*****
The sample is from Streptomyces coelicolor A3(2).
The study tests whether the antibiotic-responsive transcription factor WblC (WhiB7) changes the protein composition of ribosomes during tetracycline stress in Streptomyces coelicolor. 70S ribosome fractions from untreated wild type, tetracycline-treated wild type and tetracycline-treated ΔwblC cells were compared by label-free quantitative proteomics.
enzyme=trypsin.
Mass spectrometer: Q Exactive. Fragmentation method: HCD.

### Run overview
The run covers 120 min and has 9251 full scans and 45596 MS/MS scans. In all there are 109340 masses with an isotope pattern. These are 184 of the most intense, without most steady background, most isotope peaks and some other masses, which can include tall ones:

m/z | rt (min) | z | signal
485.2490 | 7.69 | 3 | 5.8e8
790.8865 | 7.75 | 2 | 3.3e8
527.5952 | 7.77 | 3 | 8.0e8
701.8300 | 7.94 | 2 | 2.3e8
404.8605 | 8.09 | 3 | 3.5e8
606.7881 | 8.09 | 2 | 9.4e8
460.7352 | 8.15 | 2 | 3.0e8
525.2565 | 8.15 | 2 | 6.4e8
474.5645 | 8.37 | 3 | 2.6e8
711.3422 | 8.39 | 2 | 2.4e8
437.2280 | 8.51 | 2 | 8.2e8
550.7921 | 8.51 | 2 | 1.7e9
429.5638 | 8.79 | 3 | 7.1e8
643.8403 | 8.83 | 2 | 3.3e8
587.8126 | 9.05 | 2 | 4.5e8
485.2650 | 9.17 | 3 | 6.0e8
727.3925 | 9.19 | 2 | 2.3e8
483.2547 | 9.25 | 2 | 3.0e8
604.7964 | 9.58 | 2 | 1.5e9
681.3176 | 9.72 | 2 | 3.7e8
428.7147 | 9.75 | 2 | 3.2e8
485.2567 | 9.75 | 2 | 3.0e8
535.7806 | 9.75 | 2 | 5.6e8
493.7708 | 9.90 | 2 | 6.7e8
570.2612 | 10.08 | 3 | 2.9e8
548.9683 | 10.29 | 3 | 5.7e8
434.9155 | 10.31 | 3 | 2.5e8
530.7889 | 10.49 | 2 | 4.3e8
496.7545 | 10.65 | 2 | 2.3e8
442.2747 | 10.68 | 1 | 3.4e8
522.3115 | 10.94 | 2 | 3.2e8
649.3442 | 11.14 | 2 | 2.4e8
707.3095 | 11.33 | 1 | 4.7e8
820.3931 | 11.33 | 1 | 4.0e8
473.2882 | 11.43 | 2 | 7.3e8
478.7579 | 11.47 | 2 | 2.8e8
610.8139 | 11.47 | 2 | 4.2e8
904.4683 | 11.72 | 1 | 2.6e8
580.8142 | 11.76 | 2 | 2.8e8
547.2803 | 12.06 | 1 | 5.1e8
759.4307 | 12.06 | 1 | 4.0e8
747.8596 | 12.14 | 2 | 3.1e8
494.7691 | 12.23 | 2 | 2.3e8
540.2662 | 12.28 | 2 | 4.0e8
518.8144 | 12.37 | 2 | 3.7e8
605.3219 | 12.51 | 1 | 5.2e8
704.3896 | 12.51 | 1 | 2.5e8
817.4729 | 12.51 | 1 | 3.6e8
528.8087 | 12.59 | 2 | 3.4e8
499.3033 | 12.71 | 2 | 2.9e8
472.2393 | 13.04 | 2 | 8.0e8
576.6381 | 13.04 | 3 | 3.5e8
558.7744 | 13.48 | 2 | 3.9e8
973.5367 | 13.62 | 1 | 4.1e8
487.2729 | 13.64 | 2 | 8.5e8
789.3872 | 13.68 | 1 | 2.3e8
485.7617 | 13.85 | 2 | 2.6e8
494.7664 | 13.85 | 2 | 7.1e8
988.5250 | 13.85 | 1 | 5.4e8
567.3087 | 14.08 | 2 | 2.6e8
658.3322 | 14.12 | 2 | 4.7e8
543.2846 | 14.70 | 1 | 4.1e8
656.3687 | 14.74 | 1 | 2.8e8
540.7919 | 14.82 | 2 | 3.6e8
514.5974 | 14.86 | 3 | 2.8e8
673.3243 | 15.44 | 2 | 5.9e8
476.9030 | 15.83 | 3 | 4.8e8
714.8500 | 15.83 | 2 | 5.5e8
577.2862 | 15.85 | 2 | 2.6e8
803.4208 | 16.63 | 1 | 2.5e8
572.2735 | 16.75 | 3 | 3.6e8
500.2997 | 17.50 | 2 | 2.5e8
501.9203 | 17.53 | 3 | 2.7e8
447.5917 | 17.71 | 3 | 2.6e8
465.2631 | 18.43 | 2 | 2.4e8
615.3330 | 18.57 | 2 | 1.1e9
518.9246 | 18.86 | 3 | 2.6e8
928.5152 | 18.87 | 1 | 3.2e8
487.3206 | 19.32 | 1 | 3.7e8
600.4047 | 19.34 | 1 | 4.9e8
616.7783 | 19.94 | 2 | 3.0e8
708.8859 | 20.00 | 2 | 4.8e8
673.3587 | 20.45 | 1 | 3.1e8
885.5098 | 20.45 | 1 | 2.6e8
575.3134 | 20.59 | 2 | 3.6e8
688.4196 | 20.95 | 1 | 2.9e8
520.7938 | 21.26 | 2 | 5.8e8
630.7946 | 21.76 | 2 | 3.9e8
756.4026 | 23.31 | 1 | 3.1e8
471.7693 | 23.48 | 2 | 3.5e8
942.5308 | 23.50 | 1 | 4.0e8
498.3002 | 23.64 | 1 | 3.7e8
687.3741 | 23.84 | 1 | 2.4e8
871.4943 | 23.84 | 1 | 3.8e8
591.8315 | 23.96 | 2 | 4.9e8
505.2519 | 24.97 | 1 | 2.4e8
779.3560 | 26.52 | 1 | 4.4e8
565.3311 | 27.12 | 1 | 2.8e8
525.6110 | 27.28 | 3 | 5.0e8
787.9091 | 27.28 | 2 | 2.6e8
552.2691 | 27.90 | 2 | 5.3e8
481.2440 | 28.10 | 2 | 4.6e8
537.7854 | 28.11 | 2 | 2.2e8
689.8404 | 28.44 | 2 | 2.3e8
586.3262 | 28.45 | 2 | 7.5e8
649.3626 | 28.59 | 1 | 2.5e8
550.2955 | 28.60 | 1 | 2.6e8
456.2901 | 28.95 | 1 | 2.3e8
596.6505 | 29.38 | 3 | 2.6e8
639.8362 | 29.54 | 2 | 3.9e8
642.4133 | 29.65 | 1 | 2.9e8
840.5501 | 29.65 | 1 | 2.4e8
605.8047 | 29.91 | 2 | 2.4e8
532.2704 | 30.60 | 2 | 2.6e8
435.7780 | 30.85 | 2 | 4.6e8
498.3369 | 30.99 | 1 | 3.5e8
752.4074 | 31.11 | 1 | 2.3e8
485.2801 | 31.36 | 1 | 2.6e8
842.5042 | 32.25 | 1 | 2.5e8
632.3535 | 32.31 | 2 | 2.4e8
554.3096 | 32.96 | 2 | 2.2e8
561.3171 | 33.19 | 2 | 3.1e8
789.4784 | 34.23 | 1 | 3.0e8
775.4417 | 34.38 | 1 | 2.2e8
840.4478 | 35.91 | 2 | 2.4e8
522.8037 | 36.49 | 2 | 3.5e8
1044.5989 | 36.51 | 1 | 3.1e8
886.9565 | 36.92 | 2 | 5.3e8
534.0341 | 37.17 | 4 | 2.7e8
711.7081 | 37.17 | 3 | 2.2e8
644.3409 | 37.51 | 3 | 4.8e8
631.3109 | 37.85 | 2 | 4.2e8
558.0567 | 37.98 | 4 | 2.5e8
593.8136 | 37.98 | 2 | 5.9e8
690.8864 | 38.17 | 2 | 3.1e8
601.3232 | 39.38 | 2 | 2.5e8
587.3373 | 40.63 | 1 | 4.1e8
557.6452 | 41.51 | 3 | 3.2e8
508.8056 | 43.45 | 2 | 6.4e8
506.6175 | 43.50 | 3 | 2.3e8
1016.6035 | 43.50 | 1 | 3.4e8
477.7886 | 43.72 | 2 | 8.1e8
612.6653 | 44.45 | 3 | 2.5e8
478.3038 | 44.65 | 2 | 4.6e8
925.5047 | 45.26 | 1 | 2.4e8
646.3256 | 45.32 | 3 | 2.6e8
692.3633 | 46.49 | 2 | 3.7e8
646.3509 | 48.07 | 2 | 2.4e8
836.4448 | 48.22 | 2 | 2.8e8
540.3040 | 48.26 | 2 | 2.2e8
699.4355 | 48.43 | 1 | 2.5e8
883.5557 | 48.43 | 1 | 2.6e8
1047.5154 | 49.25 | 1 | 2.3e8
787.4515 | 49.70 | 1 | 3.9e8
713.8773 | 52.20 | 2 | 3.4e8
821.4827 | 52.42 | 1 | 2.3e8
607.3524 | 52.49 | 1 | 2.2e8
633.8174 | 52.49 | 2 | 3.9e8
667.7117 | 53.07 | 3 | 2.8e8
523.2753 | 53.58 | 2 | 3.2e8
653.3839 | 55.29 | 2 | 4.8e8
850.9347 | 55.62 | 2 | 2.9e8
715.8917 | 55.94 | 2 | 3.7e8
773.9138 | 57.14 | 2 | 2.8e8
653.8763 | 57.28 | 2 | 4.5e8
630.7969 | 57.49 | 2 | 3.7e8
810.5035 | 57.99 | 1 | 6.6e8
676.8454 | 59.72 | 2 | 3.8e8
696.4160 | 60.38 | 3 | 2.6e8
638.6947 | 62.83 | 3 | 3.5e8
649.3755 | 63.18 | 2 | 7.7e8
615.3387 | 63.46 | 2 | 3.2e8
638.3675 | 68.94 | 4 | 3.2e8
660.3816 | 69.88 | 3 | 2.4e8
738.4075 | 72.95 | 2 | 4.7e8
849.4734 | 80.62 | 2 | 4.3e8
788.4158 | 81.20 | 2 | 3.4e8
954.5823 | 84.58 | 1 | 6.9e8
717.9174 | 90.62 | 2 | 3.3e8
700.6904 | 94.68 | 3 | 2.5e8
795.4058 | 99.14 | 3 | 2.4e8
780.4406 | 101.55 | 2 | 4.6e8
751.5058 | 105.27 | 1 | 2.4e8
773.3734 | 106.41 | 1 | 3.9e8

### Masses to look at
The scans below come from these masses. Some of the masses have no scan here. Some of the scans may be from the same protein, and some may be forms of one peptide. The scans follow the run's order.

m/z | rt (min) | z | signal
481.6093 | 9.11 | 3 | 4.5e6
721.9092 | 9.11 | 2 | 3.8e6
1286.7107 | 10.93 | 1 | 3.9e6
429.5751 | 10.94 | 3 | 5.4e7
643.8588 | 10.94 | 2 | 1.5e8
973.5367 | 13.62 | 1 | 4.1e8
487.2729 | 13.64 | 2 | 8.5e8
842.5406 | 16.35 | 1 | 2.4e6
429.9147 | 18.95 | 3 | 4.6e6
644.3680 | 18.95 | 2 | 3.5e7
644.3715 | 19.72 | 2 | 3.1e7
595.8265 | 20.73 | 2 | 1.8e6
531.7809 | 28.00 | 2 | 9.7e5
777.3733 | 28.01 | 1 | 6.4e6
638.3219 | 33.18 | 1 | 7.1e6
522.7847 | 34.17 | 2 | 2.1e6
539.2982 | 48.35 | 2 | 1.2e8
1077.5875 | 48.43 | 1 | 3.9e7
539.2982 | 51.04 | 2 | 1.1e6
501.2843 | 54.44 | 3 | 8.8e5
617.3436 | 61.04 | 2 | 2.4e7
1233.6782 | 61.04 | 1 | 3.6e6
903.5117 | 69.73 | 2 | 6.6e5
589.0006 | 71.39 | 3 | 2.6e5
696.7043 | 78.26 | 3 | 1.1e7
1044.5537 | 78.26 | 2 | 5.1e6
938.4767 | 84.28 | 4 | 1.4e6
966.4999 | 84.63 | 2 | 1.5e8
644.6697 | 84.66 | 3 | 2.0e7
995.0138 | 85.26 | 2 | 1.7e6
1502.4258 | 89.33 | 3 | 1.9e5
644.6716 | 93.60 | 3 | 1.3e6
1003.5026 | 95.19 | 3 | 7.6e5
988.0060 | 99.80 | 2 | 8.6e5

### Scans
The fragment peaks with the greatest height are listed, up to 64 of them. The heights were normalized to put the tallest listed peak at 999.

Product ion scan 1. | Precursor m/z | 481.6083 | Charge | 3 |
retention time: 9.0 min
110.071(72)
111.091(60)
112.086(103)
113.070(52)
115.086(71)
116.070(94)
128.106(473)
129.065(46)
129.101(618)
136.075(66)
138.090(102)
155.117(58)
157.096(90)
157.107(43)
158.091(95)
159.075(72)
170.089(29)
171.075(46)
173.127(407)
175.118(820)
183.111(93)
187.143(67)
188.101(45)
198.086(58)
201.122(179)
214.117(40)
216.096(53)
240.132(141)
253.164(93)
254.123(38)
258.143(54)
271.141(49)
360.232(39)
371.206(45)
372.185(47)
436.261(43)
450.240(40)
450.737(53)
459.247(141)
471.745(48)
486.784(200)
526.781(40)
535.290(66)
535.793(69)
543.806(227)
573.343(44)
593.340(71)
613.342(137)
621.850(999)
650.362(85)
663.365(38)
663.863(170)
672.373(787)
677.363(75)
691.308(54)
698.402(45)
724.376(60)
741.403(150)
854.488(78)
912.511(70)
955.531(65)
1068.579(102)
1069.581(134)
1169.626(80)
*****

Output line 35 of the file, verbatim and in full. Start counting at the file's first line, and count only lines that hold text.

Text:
530.7889 | 10.49 | 2 | 4.3e8